The cooling effects of coriander make it an excellent remedy for urinary disorders, particularly those with hot burning symptoms such as cystitis and urethritis. Taken in warm decoction it helps to resolve urinary tract infections swiftly. The diuretic effect of coriander goes some way to explain its cooling and cleansing effect. One of my favourite remedies for reducing menopausal heat and flushes, as an adjunct to other hormone balancing herbs, is coriander water. Place 3 dessertspoonfuls of coriander seeds in a cup, fill it with cold water and leave overnight. Strain and drink first thing in the morning.

I have frequently prescribed coriander leaf juice or tea to drink and to apply externally to soothe hot itchy skin rashes such as urticaria and to calm other allergic symptoms such as hay fever and catarrh. In other parts of the world coriander has been used for erisepelas (an inflammatory skin condition) and to tone down an over florid complexion.

According to an ancient Chinese belief, coriander confers longevity, even immortality on those who eat it (3) and has long been popular as an aphrodisiac. The phyto-oestrogen content of the seeds (2) may well provide a valid explanation for this. They are definitely strengthening and revitalising, and renowned for clearing the mind and improving memory when taken regularly. Through their beneficial action in the liver and digestive tract they can lessen the intoxicating effect of alcohol as well as the soporific effect of large meals.

Today  in China, as in India, the seeds are used to promote sweating and break a fever, to bring out the rash in eruptive infections like chicken pox and measles and to stimulate the appetite.(4) I recommend the seeds, which can be mixed with turmeric and cumin, in hot teas for colds, flu, coughs and catarrh to aid the body’s fight against infection and as a decongestant. The tea also makes an effective gargle for sore throats and oral thrush.  The volatile oils in the seeds ( comprising coriandrol, geraniol, borneol, camphor, carvone, and anethole) have an antibacterial as well as an anti fungal action, while the fresh leaves are rich in vitamins A and C, as well as niacin, thiamin, calcium, phosphorus, potassium and iron.(5) The vitamins have anti-oxidant properties, helping to prevent damage caused by free radicals and thereby slowing the aging process and the onset of degenerative disease – Chinese wisdom certainly does seem to hold true.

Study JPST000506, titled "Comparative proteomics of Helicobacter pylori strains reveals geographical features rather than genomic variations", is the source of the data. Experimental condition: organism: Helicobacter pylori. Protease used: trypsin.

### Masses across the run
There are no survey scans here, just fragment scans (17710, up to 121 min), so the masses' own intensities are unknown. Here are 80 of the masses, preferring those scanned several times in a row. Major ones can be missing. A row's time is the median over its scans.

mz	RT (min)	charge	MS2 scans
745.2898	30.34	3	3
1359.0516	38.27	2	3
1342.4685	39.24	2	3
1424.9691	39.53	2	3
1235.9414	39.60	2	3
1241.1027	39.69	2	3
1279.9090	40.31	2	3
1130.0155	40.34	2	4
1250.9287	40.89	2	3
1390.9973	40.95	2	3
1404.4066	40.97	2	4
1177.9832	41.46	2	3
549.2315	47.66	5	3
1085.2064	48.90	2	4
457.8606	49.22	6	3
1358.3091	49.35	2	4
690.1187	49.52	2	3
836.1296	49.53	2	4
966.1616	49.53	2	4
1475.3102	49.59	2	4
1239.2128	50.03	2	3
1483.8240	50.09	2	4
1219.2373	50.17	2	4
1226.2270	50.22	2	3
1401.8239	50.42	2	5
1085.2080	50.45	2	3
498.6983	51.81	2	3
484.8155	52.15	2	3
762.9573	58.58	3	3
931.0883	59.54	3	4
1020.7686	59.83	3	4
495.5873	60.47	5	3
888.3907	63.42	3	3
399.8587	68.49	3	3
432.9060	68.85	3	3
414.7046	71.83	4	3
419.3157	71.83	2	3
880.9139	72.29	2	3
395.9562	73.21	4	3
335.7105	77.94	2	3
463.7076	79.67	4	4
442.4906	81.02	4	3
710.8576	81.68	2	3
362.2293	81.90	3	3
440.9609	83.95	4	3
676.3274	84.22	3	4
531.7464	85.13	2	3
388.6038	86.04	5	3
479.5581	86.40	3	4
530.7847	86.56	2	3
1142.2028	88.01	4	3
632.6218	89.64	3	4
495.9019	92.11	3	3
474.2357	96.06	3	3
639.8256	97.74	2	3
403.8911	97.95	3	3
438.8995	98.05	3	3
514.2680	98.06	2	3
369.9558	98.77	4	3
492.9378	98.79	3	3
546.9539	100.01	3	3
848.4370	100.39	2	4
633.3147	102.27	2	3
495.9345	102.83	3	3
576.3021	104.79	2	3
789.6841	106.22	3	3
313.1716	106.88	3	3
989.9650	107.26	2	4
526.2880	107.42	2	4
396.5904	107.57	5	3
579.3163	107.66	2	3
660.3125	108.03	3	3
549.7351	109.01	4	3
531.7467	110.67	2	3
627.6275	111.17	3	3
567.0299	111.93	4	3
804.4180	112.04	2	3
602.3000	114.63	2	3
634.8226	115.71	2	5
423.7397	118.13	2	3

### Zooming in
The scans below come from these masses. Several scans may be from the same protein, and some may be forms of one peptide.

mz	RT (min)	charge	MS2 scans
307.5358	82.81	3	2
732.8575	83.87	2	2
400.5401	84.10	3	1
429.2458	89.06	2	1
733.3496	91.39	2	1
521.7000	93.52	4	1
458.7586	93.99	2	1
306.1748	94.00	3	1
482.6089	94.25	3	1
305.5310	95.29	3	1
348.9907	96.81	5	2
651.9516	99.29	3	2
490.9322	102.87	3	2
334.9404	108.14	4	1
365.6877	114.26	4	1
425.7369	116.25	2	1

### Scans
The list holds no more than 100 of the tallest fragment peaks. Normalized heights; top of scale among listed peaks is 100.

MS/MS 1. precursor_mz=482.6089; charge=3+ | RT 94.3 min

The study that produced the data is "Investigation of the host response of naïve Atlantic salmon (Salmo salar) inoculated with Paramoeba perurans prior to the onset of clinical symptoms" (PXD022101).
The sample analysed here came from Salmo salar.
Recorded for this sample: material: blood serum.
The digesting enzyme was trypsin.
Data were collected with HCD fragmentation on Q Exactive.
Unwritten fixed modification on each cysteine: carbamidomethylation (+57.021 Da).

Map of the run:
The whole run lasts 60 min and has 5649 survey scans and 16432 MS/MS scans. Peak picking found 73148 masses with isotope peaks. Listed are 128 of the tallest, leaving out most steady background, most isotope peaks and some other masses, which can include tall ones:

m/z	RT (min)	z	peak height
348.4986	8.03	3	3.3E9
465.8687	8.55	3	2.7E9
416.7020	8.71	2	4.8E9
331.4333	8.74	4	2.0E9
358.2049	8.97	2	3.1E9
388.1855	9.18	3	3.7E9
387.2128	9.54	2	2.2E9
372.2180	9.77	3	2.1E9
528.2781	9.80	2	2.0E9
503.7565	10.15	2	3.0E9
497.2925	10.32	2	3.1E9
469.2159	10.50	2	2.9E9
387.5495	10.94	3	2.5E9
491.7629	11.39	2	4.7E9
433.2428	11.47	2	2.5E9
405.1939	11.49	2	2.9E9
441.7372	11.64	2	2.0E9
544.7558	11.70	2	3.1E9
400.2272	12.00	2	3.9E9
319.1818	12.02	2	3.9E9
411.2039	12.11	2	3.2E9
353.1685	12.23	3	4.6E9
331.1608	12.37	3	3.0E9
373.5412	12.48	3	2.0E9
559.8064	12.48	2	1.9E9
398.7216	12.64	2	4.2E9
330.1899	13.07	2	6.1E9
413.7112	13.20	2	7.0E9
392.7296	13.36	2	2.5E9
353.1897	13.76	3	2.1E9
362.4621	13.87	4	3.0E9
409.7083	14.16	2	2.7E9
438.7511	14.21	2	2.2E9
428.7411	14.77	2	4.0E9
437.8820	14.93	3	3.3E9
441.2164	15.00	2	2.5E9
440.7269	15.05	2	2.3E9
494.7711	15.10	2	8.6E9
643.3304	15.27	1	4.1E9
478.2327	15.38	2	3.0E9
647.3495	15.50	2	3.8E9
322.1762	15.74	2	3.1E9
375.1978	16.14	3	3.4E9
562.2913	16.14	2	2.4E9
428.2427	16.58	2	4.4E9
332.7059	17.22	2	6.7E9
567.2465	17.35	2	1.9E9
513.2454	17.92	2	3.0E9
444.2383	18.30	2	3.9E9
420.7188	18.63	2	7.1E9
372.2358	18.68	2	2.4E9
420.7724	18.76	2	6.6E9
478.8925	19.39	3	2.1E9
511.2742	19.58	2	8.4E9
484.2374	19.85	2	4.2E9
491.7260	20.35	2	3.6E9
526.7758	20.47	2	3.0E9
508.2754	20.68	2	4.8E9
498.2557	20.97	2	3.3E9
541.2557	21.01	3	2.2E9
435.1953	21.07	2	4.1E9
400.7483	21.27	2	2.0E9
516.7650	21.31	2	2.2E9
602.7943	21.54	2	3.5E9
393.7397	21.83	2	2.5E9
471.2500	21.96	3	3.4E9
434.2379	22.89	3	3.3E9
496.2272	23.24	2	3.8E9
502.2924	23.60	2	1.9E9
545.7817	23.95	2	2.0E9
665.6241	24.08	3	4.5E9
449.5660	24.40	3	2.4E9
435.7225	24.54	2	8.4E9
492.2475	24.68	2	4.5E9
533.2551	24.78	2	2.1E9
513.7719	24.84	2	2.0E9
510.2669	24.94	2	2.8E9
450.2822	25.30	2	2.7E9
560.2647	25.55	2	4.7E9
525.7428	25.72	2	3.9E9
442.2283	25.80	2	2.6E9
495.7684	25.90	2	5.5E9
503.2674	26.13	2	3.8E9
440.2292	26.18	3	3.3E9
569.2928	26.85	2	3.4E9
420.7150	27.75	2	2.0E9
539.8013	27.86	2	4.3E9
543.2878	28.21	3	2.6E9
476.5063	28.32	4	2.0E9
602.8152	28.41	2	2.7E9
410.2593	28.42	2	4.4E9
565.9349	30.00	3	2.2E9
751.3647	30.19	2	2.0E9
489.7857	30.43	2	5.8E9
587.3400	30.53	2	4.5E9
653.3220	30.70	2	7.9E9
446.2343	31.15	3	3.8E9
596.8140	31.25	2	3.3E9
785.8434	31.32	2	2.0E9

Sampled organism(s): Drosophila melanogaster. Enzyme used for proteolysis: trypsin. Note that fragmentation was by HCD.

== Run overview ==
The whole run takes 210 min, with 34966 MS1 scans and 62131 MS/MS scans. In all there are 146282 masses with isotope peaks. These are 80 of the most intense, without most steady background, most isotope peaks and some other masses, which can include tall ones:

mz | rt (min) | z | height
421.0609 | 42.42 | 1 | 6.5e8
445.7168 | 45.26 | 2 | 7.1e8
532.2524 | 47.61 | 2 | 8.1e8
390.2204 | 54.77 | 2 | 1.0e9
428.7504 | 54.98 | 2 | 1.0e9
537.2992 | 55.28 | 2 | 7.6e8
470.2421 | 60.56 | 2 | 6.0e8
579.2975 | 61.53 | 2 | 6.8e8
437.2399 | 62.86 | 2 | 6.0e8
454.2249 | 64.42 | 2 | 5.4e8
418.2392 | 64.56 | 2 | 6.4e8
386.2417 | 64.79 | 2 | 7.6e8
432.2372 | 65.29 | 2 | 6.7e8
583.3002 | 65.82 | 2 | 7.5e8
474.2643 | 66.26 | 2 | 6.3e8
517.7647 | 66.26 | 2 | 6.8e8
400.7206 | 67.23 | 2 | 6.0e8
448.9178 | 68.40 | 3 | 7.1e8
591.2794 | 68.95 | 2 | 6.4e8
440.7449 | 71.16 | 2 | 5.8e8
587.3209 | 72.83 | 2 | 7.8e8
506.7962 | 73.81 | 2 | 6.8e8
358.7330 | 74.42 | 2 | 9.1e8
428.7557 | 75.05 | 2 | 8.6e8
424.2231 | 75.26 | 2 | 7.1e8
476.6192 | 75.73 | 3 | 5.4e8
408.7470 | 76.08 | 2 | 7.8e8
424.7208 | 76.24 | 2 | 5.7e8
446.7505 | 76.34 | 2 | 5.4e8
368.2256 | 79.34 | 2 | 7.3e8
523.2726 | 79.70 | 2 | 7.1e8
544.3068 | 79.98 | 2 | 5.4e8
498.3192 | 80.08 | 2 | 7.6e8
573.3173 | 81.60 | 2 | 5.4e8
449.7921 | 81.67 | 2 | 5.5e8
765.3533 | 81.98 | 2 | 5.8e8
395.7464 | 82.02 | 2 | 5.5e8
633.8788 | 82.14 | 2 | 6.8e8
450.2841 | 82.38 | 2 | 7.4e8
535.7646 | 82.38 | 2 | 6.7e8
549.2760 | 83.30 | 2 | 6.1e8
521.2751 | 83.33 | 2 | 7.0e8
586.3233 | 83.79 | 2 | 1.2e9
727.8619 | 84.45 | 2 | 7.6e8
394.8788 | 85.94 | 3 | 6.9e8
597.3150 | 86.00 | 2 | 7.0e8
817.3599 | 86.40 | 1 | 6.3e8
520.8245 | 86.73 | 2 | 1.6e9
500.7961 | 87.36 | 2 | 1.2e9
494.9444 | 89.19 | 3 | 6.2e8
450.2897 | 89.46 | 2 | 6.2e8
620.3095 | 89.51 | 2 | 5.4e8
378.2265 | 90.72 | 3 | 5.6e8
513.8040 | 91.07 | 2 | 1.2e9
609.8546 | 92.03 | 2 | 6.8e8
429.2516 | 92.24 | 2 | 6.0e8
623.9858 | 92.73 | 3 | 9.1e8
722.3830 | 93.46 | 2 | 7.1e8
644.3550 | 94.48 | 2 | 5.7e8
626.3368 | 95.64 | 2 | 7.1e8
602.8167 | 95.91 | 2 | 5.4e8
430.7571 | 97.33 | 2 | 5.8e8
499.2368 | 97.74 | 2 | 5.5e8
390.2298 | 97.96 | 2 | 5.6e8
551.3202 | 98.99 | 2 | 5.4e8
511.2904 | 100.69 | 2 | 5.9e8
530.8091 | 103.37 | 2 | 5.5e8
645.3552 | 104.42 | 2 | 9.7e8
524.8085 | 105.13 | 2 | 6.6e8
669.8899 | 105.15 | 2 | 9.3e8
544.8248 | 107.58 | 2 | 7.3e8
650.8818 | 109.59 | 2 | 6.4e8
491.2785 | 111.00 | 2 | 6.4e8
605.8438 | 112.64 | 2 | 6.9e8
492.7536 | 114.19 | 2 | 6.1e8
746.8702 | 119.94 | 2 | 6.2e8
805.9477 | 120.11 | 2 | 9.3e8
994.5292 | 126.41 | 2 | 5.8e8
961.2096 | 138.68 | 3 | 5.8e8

Coriander is easy to grow in the garden or in pots on your patio or windowsill. Just as the Indians use coriander seeds in most of their curries, I could happily put the fresh leaf in a multitude of summer salads, cold soups, potato dishes and vegetable juices, knowing that while it scintillates my taste buds it might also endow  me with vibrant health and youthfulness!

(1), (4), & (5) Foster S. Herbal Renaissance. P. 78. Gibbs-Smith, Salt Lake City, USA. 1993
(2) Miller, L&B, Ayurveda & Aromatherapy. P. 245. Lotus Press, USA 1995
(3)  PDR Family guide to Natural Medicines & Healing therapies, Three Rivers Press, New York, 1999. P. 217